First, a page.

LESLIE: Up next is Ed from Tennessee who listens to The Money Pit on Discovery Radio Network. And you’ve got a hot attic. That’s a surprise. What can we do for?
ED: Yes. What happened was is that we needed a little extra room so I took an old walk-in attic area, I threw some walls up, put some drywall up then finished out the ceiling. And I’ve done the insulation in the wall but I’m still having some temperature problems with it.
TOM: Ed, is this room attached to your central air conditioning system by any chance?
ED: No it is not. I’ve got … what I did, I went out and bought a portable air conditioning unit that you duct to the wall somewhere. That’s what I’m filling it with.
TOM: Well, listen. When you’re going to refinish an attic and do a finished room, there’s a lot of considerations.
First of all, compared to any other room in your house, that attic room has more areas that are radiated by the sun than any other space in your house. Hence, the conventional rules of how big the air conditioner has to be just don’t apply. I mean, generally, with central air conditioning, you figure 600 to 800 square feet per ton. With a portable, you can kind of half that. You expect, you know, an air conditioner to do about half as much. But when you stick it in an attic and you have all of those surfaces that are being beat down by the heat all day long, sometimes even that is not enough.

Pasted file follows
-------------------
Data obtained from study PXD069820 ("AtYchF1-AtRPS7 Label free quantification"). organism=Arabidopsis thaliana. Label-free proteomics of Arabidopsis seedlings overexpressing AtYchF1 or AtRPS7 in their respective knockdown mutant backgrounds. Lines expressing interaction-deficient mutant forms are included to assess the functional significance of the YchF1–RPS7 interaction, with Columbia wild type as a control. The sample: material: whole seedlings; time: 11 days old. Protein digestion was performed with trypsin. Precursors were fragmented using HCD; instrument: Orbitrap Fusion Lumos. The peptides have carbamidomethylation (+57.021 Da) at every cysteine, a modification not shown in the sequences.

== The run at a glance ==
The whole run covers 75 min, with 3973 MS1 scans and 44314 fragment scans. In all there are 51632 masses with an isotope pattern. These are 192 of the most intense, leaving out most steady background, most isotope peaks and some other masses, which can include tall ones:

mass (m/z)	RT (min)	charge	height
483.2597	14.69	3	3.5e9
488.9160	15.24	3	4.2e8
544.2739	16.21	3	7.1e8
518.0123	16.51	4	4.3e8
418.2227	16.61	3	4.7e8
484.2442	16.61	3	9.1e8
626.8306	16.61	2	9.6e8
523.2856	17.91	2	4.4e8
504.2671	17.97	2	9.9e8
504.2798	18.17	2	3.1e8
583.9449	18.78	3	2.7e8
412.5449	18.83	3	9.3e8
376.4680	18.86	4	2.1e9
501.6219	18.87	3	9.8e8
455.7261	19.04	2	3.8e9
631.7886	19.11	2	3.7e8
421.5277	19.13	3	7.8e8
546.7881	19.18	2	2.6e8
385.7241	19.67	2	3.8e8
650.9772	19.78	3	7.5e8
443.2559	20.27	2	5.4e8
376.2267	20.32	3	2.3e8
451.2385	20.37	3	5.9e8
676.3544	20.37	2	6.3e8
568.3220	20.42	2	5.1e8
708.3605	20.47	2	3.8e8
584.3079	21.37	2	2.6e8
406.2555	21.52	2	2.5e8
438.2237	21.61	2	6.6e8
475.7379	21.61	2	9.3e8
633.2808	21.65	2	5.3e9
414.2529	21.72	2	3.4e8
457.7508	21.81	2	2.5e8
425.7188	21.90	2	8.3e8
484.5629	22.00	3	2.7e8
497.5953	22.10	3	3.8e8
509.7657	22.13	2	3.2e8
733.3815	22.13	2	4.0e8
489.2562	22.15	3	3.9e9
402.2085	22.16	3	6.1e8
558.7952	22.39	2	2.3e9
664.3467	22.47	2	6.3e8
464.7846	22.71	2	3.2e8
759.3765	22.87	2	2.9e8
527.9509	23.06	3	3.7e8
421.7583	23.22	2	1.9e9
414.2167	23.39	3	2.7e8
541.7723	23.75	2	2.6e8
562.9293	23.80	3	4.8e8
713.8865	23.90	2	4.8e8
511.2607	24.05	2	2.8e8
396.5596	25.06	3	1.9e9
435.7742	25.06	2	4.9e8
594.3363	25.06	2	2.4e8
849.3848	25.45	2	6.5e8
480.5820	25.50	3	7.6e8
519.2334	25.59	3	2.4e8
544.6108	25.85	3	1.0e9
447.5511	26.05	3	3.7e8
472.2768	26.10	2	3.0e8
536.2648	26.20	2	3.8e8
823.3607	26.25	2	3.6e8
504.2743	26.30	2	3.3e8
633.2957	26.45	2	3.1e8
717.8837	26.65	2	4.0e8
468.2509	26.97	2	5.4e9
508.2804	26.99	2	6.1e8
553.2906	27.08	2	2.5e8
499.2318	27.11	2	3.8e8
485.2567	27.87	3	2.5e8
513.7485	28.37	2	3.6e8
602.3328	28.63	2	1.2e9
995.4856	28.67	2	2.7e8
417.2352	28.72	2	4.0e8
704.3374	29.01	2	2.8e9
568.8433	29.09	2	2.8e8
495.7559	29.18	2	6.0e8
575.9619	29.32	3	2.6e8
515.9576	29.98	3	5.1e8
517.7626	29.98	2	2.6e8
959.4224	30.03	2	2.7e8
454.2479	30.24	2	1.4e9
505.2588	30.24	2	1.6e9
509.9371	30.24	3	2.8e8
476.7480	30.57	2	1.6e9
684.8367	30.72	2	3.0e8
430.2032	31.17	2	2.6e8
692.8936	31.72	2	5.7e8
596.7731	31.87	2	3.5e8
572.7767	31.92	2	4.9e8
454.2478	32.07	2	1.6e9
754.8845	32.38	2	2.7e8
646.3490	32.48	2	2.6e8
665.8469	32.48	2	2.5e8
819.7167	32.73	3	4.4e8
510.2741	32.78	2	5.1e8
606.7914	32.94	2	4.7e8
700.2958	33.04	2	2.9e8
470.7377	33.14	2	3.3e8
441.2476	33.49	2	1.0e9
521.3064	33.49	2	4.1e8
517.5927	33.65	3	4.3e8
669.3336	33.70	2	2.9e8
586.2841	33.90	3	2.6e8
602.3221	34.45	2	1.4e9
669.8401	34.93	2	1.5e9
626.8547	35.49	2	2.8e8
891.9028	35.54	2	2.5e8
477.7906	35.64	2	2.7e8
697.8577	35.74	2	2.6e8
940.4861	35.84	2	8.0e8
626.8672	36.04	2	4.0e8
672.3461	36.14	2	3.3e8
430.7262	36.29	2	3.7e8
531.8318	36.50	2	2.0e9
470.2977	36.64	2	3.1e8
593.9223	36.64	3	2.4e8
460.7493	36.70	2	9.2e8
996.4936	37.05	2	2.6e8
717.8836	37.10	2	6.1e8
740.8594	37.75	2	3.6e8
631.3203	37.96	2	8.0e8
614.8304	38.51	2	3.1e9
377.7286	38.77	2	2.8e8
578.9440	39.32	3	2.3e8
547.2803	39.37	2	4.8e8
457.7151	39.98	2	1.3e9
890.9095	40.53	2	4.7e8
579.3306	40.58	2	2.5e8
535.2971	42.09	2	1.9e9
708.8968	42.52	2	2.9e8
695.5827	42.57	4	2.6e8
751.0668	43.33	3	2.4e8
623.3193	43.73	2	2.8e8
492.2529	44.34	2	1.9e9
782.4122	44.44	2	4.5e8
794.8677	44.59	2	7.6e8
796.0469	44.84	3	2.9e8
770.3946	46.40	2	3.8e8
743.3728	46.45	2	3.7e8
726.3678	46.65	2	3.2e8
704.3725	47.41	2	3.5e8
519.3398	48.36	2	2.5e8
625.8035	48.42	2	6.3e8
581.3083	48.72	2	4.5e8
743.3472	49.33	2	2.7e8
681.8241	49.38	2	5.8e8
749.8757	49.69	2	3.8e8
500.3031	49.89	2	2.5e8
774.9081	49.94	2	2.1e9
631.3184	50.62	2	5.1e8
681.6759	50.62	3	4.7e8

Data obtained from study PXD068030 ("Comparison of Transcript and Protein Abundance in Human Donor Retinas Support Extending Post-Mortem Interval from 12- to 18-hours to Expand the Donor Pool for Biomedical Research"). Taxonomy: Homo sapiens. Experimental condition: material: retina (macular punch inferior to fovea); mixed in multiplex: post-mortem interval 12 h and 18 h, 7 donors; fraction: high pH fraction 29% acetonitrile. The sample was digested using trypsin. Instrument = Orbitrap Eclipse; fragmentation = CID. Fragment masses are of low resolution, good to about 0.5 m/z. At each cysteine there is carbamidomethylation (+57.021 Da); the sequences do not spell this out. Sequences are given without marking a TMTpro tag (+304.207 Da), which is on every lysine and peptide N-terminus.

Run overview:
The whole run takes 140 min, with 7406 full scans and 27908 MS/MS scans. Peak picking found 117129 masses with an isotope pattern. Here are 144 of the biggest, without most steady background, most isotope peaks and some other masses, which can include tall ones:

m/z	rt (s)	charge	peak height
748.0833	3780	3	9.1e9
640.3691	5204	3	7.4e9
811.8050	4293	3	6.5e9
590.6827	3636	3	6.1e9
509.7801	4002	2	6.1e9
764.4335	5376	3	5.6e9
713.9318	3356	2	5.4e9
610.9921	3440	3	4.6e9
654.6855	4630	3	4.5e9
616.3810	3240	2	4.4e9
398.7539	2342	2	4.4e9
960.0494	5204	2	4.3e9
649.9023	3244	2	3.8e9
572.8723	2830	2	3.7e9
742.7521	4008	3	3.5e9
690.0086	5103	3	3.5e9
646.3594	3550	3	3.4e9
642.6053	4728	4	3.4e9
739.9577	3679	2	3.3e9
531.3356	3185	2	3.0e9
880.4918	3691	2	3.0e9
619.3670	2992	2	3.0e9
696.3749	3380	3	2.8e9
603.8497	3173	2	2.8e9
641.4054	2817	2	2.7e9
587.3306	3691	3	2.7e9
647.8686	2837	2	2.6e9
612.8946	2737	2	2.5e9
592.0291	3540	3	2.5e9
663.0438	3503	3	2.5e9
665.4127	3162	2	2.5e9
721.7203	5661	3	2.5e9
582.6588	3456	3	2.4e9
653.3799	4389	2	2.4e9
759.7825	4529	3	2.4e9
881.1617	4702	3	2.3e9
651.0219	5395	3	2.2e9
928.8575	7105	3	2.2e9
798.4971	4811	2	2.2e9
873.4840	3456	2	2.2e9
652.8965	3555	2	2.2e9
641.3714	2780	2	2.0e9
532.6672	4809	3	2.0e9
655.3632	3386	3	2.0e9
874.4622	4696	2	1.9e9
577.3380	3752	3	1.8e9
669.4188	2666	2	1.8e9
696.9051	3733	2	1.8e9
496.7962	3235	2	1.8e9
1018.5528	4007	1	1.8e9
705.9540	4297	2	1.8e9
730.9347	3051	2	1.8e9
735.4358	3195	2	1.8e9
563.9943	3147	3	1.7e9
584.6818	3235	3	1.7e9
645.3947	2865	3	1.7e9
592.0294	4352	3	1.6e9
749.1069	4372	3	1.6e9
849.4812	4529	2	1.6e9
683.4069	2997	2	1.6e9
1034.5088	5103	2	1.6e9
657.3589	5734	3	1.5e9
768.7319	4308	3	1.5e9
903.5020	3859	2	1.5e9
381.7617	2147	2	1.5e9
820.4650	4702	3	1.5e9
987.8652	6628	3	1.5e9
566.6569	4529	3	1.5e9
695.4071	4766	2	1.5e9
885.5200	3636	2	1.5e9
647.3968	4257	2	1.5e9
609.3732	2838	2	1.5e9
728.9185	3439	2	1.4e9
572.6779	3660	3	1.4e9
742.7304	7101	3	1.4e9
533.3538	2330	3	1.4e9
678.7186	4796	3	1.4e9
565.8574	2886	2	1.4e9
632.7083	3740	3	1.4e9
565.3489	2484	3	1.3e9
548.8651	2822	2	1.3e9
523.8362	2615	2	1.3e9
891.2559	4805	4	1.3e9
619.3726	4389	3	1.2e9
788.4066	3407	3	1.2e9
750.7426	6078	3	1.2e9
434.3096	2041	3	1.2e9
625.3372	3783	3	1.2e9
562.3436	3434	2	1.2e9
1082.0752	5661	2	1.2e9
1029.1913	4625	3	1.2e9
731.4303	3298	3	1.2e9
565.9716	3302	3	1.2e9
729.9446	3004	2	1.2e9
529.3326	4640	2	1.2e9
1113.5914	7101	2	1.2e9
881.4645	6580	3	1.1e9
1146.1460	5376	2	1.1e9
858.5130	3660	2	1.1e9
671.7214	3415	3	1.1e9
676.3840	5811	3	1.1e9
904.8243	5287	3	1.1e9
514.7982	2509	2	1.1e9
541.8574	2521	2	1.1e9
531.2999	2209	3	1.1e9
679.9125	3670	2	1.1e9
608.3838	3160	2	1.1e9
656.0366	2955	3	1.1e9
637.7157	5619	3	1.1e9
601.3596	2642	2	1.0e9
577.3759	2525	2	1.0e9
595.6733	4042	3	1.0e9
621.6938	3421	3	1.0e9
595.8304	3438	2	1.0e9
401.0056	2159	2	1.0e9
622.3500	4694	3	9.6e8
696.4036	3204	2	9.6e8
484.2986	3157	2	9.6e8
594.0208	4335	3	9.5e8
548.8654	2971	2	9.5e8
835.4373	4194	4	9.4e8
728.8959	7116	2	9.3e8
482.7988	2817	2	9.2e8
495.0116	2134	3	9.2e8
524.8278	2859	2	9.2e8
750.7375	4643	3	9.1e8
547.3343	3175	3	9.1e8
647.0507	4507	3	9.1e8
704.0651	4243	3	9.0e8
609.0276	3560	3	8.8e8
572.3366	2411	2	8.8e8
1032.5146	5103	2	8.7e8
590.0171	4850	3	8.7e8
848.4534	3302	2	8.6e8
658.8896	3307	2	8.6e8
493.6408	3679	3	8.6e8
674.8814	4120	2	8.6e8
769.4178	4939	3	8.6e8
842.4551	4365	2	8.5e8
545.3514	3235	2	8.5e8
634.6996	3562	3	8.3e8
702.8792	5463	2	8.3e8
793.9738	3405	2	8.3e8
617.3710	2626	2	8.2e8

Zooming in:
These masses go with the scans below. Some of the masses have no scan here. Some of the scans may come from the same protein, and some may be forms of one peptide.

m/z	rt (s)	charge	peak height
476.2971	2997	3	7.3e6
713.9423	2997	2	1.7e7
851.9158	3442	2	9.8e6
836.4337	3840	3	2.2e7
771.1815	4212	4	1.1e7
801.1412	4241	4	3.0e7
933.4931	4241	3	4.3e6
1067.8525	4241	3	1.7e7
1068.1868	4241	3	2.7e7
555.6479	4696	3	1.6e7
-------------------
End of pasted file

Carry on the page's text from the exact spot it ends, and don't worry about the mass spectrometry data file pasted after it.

Now that you’ve already finished the room, I’m not quite sure what else we can tell you to do. Had you called before you finished it, I would have kind of gone through a checklist with you of A – making sure that you had insulation in the walls; B – making sure you had insulation in the ceiling surface that you put across that ceiling, not in the roof rafters. If you had to put them in the roof rafters – such as if you had a cathedral ceiling – you would use about a third less insulation than you had space so that you would leave some space between the insulation and the underside of the roof sheeting for ventilation. Then we would have talked about putting in soffit vents at the roof overhang and ridge vents at the roof peaks so that you’re always washing air above that insulation, under that roof surface where you’re taking the heat out in the summer and the dampness out in the winter so you make it efficient.
But even after having done all of that, you still are going to find that you need more air conditioning than you probably expected. And in this case, I wonder whether or not the system you put in is a bit undersize because those were all the things on the checklist that I would advise you to look into to try to reduce the temperature of the room as much as possible, Ed.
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